Mechanical Engineering Consulting Evaluation Rules Out Excessive Weight
The axle manufacturer rated the original axle at 7,000 lbs. After the original failure event, the trailer manufacturer replaced the axles with new 8,000 lbs. axles made by the same axle manufacturer. Photographs of the tires after both incidences on the CargoMate™ showed excessive wear on the inside of the tires, resulting in a smooth surface on one side.
The manual indicated that this type of failure was due to loss of camber or overloading. A mechanical engineering consulting investigation was able to rule out overloading. The user provided copious weigh slips that demonstrated that the trailer was not overweight. The loss of camber is consistent with torsion-axle failures. This would generally be true regardless of the brand of torsion axle.
De-Rating of Multi Torsion Axles
Torsion axles must be de-rated when used in multi-axles configurations. Another manufacturer learned this simple concept through hard experience. According to the information provided within the Tie Down Engineering technical service bulletin,
“Tie Down recommends the down rating of each tri axle by a factor of 20% from the designated axle model rating.” (Emphasis added.)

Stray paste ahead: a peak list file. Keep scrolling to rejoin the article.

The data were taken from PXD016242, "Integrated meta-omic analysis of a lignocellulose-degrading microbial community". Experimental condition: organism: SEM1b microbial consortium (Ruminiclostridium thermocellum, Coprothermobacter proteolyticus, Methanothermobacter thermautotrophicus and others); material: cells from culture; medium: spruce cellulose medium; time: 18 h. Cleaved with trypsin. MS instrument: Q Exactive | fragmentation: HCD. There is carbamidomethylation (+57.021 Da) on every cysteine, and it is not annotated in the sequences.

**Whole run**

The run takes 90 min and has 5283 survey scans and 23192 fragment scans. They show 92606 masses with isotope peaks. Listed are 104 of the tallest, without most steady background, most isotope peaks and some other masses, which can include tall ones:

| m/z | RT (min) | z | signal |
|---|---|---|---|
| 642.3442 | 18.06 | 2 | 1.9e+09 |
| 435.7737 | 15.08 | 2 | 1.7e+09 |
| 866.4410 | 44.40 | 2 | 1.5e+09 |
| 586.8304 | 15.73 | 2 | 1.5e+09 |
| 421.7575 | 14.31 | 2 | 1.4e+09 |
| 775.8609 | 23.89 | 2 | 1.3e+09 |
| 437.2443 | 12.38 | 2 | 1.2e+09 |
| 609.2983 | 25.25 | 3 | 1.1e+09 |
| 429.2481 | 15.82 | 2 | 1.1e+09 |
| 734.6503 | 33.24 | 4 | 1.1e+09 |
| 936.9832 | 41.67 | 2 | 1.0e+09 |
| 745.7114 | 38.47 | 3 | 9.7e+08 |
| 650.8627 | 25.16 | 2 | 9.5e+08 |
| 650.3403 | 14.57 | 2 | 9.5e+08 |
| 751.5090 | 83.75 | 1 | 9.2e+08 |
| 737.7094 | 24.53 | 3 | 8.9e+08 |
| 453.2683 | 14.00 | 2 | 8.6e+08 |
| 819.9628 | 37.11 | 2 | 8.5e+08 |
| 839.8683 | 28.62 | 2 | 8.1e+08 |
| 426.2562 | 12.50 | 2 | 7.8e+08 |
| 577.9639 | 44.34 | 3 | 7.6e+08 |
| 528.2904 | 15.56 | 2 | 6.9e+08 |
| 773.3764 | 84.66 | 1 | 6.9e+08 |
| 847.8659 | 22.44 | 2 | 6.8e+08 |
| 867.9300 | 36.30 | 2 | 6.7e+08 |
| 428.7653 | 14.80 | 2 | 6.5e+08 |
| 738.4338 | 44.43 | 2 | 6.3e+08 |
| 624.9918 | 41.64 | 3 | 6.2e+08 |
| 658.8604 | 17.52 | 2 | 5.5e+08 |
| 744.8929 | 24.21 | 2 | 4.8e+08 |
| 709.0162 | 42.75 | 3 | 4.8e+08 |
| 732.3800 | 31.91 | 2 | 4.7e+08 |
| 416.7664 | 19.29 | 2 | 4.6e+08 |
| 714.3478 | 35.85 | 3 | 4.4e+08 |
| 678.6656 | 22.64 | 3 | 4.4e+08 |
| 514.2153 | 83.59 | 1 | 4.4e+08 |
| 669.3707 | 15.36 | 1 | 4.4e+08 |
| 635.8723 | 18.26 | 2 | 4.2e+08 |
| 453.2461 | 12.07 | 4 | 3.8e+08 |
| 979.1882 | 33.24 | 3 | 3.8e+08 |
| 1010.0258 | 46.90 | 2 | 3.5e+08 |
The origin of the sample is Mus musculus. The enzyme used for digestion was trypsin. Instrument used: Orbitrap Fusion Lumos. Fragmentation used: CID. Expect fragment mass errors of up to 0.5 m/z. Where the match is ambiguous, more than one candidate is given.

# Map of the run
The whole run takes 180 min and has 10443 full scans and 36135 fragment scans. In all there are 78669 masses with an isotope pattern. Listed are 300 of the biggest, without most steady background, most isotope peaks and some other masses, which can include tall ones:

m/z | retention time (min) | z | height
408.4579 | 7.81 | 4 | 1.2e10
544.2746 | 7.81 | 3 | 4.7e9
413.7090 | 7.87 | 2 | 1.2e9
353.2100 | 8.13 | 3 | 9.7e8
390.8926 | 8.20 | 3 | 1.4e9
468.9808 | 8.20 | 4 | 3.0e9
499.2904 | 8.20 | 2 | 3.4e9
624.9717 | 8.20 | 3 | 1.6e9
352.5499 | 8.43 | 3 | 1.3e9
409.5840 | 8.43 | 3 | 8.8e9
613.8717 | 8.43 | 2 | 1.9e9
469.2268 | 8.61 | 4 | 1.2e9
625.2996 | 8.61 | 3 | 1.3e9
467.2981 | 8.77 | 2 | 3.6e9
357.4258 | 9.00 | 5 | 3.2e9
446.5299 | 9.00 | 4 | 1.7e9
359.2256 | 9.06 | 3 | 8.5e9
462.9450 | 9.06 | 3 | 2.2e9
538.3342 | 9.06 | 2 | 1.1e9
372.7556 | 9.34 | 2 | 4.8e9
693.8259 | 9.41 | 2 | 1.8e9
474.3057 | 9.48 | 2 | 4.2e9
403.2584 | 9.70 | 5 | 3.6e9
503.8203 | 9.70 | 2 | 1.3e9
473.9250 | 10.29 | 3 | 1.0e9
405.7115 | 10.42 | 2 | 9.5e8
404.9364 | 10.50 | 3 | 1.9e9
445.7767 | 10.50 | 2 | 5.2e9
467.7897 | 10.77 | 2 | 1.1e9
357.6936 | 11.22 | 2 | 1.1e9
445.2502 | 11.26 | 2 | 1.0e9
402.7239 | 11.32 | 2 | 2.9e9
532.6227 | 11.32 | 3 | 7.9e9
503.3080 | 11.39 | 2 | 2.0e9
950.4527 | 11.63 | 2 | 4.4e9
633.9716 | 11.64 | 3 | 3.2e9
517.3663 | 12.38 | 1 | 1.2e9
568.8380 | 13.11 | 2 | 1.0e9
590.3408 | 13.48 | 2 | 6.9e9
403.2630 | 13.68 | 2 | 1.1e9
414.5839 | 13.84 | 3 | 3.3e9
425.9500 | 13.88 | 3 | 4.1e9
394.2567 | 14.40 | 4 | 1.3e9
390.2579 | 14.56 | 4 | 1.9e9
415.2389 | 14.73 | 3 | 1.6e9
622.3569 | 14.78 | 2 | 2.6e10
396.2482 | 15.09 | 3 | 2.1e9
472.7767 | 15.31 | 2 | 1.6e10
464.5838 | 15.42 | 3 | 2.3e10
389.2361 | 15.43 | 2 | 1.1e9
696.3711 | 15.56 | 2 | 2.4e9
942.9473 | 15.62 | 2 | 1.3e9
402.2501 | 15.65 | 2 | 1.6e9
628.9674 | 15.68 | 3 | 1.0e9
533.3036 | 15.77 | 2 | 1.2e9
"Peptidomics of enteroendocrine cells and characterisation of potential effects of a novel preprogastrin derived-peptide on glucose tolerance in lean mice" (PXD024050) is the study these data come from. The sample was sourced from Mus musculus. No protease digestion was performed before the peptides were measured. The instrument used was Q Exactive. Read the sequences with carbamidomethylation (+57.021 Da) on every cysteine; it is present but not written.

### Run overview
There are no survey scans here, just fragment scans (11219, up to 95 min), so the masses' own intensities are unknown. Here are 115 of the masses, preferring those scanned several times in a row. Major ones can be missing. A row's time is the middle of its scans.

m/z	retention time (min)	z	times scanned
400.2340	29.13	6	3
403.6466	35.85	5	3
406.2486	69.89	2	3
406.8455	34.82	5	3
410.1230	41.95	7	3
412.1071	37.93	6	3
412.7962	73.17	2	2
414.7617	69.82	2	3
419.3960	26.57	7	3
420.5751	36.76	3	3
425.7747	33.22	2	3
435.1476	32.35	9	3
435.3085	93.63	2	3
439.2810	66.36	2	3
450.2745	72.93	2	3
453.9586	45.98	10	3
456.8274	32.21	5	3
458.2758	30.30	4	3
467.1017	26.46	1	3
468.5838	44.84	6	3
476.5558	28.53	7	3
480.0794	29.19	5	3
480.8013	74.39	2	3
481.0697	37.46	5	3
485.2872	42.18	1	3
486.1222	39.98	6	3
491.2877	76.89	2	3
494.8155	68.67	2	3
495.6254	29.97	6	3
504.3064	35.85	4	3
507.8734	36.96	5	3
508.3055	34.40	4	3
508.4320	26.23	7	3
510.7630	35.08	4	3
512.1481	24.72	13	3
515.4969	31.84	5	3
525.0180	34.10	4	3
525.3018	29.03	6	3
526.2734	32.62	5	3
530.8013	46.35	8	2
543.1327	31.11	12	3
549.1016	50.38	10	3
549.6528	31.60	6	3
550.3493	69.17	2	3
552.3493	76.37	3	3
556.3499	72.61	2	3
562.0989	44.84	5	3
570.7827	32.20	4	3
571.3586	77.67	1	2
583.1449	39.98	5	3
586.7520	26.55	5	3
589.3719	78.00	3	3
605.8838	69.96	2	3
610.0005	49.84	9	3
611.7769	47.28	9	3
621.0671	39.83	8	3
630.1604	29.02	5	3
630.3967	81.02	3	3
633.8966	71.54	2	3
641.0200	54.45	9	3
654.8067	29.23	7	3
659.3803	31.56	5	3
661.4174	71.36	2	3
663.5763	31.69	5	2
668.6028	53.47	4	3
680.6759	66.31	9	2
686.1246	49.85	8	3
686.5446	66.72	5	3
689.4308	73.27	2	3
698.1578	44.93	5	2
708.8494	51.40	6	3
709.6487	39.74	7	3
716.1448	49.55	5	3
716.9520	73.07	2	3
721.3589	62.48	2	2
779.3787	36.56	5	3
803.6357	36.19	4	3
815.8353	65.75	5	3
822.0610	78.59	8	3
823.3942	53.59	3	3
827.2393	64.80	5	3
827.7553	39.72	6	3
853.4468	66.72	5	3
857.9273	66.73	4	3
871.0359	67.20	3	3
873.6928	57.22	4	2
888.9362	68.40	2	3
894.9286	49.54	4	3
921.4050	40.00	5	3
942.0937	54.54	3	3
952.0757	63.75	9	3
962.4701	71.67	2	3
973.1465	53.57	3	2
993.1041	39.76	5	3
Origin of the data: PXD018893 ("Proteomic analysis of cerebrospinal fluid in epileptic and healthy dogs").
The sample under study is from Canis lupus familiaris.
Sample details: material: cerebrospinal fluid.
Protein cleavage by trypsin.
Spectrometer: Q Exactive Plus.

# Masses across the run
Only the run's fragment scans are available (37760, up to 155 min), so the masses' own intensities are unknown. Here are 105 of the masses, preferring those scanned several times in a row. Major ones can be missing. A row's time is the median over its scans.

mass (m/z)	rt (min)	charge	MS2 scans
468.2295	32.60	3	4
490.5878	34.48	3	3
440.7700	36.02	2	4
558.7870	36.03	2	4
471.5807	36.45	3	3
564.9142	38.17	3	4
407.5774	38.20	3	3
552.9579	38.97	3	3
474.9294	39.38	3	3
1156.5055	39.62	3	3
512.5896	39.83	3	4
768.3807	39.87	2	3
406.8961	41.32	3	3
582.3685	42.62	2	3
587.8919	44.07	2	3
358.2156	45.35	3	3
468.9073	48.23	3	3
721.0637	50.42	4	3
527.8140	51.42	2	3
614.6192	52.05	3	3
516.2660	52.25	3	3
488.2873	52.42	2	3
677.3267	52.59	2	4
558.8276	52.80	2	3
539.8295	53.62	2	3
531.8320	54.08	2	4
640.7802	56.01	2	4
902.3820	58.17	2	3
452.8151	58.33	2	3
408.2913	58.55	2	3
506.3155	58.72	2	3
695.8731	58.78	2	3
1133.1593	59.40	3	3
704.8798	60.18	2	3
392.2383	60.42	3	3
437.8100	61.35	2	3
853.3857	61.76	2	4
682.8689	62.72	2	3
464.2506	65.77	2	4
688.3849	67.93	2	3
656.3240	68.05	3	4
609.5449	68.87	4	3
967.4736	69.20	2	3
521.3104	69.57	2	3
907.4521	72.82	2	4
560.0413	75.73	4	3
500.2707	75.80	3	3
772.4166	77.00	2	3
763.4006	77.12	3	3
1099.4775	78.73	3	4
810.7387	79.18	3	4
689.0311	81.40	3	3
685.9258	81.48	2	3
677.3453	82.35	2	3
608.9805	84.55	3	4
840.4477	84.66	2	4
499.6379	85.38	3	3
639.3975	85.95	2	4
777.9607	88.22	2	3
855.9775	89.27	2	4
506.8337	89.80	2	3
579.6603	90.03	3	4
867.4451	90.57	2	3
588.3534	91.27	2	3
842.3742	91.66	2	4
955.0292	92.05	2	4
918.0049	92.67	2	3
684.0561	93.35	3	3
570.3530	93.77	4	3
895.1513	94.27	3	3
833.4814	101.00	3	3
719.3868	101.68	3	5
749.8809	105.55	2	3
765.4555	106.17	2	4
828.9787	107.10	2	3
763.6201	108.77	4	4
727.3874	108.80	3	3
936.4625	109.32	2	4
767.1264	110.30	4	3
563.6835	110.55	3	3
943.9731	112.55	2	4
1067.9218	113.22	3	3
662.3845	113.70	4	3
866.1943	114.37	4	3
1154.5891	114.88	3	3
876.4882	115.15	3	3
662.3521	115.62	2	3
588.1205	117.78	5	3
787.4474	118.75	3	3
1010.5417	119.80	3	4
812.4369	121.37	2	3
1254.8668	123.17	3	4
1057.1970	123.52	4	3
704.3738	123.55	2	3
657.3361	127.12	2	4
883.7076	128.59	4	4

Using this de-rating recommendation, the following formula was used to determine the GVWR (gross vehicle weight rating) of a tri-axle trailer:
- GVWR3= number of axles * de rating factor * axle rating = 3*(100%-20%) / 100%*W1 = 2.4 * W1
- GVWR3= 2.4 * W1 where,
- GVWR3: gross vehicle weight rating of a triaxle trailer, lb
- W1: Single axle rating, lb
The first column of Table 1, labeled W1 (lbs), shows the load rating for a single axle in a single axle configuration. The second column of Table 1, labeled GVWR3(lbs), shows the load rating for a total of three axles in a tri-axle configuration.
Table 1 De-Rating of Tri-Axles
Litigation Support Analysis and Mechanical Design Conclusion Regarding Tri-Axle De-rating
Since the client needed to haul 21,000 pounds of supplies, which the manufacturer claimed the trailer could reliably carry. Our mechanical engineering consulting efforts showed in the litigation support analysis that manufacturer should have equipped the trailer with three 9,000 pound rated axles, not three 7,000 pound axles. Tri-axles need to be de-rated by 20% to accommodate for single tire excursions. Or in other words, the sum is less than the parts!
The manufacture made an error in mechanical design by not de-rating the axles in the tri-axle configuration. The specification and recommendation by the trailer manufacturer resulted in the axle failure and excessive tire wear.